Why technology won’t replace SMSF auditors

Many SMSF trustees and advisers could be forgiven for thinking recent developments in technology mean SMSF auditors no longer add any value to the audit process.

Nothing could be further from the truth.

The changing face of technology in SMSF audits may have refined some of the more tedious tasks, but the professionalism and experience of an SMSF auditor will never be replaced.

The use of technology has been making SMSF audits easier ever since the introduction of Excel spreadsheets in 1987. This made processing large quantities of data quicker and clients much happier.

Nowadays, the word ‘technology’ has been replaced by ‘digital disruption’, which builds on the concepts of simplifying processes and providing client satisfaction through interconnectedness. Billions of people are now rapidly connected by mobile devices, which has fundamentally changed the way in which businesses and clients interact.

Regardless of the pace at which technology moves, the auditing standards and Superannuation Industry (Supervision) (SIS) legislation that underpin the audit process ensure technology and audit quality will never be a perfect match.

One of the reasons for the mismatch is that while the financial audit has been automated to a relatively high degree, the compliance audit involves stringent checks and balances over the operations of an SMSF against the complicated SIS legislation.

In 2016, the ATO said it would be concerned if it saw “SMSF auditors not necessarily providing their skill and judgment, just relying on the automated process to do the finance checks, and then not actually turning their mind to the regulatory issues”.

One of the benefits of technological advances in auditing is the ability for advanced analytics to make it possible to rapidly analyse far larger, more complete populations of financial and non-financial data. This will allow the auditor to draw a deeper, more robust understanding of potential risks.

The bottom line is that cognitive technology will help SMSF auditors to drill down to examine underlying transactions and the details that help to explain why something deviates from the norm.

This means the audit can start earlier and resources can be focused on high-risk items and those where more judgment is required.

One side-effect will be that clients and the regulators will expect more from the audit regarding its scope and value.

However, building such a process takes time and resources. There is no benefit in rushing to market with a service (or using a service provider) that tarnishes the reputation of an SMSF auditor, just to be the first.

Ensuring a high-quality audit continues to be provided from an automated platform will require SMSF auditors to develop a new skill set to use advanced tools, such as data and analytics, robotic process automation and cognitive intelligence, to manage processes, support planning and inform their decision-making.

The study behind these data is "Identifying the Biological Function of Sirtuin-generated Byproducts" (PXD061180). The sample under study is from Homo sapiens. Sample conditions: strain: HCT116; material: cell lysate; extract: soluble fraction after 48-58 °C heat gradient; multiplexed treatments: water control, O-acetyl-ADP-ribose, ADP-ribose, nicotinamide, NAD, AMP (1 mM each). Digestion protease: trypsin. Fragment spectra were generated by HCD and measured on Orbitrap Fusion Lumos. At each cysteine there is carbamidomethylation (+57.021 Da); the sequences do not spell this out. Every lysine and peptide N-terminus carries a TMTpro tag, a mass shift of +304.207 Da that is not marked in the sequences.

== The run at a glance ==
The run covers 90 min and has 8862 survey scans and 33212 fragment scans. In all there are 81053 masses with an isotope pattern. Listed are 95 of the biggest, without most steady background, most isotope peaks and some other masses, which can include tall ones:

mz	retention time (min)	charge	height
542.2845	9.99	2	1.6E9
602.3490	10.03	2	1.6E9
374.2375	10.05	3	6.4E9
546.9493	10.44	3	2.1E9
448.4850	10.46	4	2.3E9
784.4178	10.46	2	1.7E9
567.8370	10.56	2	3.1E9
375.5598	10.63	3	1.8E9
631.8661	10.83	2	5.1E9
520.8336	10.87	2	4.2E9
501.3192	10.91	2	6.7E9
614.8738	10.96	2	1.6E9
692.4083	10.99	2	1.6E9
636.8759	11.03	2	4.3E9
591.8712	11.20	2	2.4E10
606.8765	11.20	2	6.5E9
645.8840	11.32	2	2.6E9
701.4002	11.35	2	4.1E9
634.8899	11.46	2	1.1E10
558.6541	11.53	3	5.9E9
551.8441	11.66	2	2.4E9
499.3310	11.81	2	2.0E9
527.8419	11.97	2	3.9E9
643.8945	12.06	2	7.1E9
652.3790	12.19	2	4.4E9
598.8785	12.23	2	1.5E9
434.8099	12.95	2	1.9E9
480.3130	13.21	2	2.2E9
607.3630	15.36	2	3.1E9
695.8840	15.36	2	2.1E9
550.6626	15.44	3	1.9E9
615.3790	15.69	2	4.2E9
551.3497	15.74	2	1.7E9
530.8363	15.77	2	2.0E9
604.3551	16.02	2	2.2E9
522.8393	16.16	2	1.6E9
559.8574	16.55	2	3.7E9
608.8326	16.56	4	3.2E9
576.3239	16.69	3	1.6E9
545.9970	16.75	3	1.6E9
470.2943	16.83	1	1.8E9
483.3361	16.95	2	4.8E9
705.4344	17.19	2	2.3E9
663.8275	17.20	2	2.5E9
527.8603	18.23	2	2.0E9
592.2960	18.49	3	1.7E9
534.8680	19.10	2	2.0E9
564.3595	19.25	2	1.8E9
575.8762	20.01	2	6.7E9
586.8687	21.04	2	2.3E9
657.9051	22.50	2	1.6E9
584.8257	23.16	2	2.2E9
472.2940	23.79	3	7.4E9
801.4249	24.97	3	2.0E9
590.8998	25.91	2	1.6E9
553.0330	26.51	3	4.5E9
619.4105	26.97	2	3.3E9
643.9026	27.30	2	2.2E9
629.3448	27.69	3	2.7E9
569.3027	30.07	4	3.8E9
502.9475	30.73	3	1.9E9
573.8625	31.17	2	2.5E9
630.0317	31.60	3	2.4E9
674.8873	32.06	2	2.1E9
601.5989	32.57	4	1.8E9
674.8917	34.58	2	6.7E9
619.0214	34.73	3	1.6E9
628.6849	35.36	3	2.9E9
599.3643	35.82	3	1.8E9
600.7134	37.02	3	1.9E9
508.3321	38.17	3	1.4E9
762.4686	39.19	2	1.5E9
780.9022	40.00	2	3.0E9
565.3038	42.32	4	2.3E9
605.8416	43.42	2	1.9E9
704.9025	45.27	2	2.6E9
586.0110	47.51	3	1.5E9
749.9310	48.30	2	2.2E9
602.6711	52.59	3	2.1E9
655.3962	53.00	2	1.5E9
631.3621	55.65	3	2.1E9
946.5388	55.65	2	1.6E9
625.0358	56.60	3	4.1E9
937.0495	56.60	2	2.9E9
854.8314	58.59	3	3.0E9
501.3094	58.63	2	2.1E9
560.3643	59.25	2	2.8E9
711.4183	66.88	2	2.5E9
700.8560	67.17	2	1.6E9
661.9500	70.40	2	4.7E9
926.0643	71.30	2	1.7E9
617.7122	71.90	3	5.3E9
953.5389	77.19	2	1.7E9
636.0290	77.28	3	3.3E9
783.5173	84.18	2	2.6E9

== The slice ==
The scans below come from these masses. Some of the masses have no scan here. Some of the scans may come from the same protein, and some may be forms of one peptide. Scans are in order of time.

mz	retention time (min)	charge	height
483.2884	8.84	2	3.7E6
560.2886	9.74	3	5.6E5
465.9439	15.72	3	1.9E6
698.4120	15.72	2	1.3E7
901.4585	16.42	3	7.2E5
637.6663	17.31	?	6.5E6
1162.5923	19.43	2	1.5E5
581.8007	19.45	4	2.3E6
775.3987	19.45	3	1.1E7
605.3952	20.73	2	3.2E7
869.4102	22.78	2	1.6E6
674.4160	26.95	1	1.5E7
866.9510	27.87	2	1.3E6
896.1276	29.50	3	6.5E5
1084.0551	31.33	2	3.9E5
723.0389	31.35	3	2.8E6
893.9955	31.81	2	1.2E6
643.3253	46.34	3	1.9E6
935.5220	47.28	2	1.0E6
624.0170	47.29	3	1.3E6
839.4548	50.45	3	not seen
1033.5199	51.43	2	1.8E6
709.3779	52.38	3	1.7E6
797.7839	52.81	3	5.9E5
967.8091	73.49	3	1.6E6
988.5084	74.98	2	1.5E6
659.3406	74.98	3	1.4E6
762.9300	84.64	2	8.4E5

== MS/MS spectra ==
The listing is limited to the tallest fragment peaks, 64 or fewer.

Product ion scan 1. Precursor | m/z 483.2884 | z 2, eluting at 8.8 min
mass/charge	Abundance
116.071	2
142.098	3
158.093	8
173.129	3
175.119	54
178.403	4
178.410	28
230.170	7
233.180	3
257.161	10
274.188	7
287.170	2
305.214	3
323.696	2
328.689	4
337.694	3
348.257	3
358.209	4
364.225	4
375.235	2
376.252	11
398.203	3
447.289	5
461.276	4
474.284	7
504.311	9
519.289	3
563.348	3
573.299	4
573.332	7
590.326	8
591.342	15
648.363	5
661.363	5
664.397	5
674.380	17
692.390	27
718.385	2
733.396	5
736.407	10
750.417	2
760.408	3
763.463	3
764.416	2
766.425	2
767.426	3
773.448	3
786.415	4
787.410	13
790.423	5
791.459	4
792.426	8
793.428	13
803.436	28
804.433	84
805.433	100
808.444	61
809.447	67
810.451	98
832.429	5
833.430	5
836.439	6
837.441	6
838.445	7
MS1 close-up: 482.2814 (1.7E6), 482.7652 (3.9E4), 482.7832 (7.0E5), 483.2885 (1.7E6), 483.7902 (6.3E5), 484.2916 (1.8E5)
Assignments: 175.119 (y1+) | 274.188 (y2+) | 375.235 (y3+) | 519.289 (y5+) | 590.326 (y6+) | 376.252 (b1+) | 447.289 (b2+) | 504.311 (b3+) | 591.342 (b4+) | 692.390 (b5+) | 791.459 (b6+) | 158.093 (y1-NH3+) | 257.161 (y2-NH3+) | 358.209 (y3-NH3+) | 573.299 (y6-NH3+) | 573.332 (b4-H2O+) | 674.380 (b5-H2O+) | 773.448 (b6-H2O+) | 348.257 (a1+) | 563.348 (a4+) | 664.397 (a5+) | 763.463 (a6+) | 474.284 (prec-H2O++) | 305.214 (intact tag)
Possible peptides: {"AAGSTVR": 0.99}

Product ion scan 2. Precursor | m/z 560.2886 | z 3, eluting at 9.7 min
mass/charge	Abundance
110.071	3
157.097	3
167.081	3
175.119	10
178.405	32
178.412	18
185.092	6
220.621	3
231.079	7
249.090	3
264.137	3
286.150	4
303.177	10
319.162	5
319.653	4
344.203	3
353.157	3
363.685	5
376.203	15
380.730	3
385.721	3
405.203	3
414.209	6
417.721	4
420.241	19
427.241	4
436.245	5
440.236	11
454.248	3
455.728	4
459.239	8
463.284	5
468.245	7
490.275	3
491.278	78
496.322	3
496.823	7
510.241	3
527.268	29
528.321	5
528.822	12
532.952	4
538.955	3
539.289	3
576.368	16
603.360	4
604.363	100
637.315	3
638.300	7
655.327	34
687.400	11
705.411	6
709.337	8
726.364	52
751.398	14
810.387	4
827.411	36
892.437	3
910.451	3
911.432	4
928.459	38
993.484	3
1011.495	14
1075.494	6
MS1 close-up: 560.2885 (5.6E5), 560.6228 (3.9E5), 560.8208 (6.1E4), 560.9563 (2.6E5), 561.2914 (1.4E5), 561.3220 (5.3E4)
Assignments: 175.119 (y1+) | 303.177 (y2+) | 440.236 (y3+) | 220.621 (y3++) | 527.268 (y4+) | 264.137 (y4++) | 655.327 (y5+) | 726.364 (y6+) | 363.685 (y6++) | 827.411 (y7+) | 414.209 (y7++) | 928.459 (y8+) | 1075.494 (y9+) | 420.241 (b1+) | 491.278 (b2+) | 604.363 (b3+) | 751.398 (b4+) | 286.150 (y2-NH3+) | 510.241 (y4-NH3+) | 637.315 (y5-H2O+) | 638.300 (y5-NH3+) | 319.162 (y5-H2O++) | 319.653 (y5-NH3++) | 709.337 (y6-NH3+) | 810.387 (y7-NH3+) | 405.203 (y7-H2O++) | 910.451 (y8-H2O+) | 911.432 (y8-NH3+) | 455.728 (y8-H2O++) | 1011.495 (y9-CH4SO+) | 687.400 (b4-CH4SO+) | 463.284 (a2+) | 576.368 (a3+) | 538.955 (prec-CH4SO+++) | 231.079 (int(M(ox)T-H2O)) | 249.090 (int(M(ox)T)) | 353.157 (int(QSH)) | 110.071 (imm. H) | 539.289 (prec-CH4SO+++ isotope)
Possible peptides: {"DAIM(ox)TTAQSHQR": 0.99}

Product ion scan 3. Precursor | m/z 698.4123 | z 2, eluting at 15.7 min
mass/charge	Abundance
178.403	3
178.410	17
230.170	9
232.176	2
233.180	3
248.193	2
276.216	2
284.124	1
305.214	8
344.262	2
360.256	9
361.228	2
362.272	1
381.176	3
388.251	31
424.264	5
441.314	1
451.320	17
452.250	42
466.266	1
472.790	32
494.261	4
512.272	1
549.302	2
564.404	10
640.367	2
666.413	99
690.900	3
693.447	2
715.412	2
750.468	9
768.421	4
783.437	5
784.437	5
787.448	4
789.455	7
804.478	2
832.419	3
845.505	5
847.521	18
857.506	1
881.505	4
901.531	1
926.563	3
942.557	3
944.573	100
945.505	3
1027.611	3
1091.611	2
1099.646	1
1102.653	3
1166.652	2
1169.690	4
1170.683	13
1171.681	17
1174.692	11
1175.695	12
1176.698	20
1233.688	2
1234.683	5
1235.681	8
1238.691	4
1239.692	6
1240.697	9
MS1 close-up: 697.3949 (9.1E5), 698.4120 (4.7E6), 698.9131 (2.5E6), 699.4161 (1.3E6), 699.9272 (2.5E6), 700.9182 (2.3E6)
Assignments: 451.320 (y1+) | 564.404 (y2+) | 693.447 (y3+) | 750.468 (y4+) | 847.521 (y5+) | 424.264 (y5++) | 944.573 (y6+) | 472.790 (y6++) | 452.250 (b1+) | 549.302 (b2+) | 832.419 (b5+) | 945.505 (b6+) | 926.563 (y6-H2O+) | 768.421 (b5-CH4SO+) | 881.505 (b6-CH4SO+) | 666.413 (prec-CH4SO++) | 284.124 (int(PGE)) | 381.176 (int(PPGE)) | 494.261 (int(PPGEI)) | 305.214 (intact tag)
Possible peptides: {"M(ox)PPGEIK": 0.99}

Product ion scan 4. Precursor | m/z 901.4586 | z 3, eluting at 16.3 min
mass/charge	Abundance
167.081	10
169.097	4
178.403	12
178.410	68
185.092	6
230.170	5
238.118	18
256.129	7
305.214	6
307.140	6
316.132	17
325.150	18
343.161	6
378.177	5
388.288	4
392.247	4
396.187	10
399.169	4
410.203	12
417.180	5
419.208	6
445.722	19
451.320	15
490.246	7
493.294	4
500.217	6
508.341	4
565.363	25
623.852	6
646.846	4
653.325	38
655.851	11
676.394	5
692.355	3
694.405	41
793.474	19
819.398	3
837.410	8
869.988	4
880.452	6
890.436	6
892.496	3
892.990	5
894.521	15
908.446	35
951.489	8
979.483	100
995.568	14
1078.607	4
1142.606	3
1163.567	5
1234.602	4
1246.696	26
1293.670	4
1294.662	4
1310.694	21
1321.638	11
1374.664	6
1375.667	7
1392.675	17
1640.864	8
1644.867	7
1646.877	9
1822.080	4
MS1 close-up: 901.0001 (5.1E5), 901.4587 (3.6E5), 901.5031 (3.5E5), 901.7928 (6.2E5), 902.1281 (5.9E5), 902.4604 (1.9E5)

The experience of the SMSF auditor should not be underestimated as they instinctively know whether a transaction has passed ‘the smell test’ or not. Also, more complicated investments will always require the auditor to undertake more rigorous testing and potentially ignore a system-generated green flag.

There are investments that will require continual scrutiny by the SMSF auditor, including related unit trusts and unlisted companies to name a few. One common example is when a fund purchases property as a going concern and it is GST-free.

Things can start to go wrong when the purchase price of the property is booked in the fund’s financials excluding GST.

This happens in the blink of an eye, especially when the fund is registered for GST and the SMSF software processes it as a standard transaction. The GST is reversed out of the asset account and recorded as a separate asset called ‘GST refundable’.

Under these circumstances, fund financials have to be amended with the property rebooked at the full purchase price without the corresponding GST refundable. Where this isn’t picked up, the SMSF may face issues such as:

1. a breach of regulation 8.02B of the SIS Regulations with an incorrect market value of property asset/s in fund financials, and

2. triggering an ATO tax audit that may result in penalties and interest charges.

When the fund has already claimed and received the GST from the ATO, it’s imperative the error is found and rectified as soon as possible.

It is important SMSF auditors remain focused on the fine details and not rely on software to ‘get it right’, as this approach may bring significant problems in the future.

SMSF auditors are living through an unprecedented era of rapidly changing technology, with many feeling as though they are in a race to the finish that they never entered in the first place.

The anomaly is that while the industry continues to revolve around technological development, SMSF trustees have yet to demand ‘real-time audits’ from their auditors.

This doesn’t mean SMSF auditors should ignore the leaps that are being made in automated audit or administration platforms. Like all advances in technology, users will have to adapt or get left behind.

The commoditisation of SMSF auditing and the industry in general will ensure quality SMSF auditors continue to find their niche in the market and thrive.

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